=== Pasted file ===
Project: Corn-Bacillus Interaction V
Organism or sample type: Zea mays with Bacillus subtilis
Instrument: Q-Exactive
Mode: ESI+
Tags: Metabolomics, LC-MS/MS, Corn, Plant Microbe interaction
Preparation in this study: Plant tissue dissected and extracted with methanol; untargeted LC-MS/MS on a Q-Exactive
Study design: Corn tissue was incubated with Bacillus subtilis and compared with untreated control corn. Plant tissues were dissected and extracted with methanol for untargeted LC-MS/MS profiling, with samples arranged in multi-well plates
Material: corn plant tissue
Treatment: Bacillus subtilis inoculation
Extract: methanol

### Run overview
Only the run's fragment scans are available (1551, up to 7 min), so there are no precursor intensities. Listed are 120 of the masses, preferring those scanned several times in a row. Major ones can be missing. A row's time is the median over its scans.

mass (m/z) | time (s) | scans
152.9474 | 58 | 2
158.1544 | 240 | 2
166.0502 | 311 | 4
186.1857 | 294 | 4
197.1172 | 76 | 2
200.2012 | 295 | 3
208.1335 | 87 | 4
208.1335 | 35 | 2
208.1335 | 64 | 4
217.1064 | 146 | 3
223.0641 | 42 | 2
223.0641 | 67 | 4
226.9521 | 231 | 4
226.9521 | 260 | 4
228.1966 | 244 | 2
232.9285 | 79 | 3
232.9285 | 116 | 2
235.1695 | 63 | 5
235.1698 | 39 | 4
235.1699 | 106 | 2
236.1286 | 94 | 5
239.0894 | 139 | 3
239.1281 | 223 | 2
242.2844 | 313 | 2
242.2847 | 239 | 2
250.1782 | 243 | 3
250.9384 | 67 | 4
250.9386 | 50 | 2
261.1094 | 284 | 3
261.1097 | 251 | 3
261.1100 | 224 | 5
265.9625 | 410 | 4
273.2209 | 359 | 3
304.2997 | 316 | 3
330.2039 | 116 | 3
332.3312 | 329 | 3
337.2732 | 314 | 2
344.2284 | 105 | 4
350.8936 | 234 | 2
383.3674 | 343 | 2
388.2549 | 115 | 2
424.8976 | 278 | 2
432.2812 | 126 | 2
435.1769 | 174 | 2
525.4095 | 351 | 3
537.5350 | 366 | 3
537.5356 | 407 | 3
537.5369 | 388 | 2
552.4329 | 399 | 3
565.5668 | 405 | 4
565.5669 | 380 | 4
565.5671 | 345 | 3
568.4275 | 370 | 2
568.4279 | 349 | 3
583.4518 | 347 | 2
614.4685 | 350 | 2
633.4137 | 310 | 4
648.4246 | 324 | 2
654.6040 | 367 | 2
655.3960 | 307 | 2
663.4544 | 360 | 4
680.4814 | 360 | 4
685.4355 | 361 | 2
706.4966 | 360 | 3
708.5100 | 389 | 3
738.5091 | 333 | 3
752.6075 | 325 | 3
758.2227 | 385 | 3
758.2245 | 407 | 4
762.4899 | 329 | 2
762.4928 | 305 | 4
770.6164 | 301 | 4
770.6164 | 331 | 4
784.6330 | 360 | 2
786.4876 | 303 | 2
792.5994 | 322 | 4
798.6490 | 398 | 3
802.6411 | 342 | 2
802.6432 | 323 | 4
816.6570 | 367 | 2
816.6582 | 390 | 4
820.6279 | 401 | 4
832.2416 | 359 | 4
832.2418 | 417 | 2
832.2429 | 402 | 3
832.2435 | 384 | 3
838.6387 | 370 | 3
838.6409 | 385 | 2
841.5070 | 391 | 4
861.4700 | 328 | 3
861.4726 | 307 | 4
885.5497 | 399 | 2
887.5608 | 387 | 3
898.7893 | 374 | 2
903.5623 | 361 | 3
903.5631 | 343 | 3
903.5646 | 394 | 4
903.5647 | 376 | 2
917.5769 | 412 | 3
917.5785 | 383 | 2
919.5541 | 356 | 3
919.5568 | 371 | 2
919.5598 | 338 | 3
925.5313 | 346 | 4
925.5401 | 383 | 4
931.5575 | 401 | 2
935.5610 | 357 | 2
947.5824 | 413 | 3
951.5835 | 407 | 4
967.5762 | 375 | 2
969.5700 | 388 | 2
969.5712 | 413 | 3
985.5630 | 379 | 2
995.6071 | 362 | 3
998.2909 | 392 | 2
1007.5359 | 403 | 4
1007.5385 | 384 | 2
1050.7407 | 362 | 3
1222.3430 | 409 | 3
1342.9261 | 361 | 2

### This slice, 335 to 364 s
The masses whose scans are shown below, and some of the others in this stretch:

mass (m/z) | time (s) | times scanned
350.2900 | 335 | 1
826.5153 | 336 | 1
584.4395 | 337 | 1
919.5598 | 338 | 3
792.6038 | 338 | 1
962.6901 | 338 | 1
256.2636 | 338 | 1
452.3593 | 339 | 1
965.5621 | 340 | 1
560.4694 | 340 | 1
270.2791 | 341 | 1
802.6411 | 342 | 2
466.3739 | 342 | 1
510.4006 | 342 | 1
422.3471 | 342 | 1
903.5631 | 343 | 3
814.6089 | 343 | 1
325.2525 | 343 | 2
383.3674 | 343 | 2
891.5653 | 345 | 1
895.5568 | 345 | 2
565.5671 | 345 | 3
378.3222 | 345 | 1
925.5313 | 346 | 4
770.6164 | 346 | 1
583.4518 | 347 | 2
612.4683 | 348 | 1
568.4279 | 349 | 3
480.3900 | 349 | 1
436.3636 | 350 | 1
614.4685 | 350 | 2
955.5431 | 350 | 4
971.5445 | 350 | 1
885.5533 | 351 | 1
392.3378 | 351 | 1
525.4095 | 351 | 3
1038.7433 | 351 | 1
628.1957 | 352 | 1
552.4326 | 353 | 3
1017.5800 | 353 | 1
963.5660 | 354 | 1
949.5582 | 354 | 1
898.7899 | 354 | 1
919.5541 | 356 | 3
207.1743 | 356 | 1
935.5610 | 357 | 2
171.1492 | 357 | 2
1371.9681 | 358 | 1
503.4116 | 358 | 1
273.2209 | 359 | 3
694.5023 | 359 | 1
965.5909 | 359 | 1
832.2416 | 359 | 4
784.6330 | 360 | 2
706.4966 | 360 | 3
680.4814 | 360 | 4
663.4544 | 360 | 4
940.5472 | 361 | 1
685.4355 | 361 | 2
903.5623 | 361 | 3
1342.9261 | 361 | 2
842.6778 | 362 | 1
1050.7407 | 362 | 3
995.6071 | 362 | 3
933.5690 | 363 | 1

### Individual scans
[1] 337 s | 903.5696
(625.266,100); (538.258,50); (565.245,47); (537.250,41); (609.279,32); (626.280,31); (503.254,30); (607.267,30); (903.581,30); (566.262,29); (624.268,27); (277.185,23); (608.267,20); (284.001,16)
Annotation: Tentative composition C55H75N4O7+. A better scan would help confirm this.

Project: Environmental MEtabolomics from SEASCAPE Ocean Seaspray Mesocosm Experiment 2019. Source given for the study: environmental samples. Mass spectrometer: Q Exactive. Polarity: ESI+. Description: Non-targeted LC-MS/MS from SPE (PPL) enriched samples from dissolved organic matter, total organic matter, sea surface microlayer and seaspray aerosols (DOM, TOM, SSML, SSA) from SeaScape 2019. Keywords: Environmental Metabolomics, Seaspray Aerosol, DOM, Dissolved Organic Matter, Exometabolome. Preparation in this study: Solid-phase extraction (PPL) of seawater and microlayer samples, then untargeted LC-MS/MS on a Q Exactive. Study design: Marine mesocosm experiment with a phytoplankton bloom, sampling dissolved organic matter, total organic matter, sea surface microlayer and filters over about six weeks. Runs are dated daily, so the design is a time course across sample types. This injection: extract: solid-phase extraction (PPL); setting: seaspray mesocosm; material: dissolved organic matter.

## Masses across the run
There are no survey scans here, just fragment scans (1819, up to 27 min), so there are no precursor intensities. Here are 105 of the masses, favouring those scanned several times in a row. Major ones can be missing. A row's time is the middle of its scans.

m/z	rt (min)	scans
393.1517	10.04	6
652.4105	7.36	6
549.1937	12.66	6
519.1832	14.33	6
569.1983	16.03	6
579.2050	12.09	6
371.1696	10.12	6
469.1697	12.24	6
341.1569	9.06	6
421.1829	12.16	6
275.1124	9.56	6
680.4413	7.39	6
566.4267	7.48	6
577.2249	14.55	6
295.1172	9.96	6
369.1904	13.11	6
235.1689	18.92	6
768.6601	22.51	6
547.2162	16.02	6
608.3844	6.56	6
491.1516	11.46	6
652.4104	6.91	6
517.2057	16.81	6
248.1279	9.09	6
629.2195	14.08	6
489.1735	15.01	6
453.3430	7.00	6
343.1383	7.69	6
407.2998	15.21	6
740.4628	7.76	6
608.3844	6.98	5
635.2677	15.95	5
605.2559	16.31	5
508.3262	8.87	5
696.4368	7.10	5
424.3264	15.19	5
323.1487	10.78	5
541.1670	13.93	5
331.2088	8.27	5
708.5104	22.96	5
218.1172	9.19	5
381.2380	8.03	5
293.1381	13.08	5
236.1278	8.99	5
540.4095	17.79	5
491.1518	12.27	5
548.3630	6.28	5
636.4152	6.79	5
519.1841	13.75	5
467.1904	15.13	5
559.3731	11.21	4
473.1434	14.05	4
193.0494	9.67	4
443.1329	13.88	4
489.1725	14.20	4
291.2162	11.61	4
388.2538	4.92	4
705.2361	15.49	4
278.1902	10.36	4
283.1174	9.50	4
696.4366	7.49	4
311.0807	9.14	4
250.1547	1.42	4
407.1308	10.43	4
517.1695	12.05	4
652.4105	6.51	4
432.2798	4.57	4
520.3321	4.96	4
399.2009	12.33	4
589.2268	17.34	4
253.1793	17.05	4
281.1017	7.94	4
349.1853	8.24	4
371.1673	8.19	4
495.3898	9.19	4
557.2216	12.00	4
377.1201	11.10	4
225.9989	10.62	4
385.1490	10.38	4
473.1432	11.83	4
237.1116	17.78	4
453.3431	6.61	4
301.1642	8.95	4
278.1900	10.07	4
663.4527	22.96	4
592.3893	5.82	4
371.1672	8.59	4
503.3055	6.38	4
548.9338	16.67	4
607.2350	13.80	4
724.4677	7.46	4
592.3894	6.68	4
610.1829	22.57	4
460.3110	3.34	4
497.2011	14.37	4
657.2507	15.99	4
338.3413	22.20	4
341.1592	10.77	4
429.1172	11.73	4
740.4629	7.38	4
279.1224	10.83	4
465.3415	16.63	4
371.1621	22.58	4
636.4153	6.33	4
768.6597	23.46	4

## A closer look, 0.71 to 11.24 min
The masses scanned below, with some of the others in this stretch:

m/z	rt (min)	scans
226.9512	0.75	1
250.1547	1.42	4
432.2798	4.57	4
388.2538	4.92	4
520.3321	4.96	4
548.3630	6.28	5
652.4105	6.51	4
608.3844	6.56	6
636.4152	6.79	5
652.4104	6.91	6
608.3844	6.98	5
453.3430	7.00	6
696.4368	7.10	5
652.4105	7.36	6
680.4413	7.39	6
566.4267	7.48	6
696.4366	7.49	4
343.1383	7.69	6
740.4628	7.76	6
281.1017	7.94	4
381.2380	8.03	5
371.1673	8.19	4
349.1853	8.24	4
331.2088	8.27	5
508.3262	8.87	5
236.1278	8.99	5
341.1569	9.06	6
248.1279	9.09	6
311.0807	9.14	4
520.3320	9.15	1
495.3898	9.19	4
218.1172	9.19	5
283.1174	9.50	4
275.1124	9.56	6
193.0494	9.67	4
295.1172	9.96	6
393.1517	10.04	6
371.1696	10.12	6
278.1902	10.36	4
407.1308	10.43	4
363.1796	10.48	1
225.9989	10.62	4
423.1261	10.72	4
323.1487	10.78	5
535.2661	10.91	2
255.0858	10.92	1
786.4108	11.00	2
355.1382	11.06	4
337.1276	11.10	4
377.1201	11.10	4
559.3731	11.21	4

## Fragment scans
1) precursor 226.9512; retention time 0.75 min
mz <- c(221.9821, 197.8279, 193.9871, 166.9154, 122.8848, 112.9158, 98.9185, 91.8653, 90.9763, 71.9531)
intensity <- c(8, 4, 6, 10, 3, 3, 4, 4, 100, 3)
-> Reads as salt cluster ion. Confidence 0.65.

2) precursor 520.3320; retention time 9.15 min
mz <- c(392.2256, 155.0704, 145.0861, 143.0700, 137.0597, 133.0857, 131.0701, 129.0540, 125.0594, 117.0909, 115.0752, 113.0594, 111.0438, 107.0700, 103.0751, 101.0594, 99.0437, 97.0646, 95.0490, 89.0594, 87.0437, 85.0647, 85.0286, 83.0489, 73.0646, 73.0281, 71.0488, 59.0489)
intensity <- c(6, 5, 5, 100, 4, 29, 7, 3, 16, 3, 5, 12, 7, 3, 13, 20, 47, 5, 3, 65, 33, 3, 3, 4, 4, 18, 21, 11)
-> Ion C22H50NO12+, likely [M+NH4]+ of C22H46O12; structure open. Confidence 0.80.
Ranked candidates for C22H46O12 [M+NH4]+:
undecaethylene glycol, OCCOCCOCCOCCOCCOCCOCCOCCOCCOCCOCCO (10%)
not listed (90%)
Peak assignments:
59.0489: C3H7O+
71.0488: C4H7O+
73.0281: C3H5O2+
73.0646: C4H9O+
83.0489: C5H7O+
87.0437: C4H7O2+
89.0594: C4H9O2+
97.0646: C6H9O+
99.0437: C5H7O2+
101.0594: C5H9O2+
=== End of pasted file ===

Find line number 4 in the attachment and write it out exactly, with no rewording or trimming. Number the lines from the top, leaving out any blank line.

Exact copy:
Mode: ESI+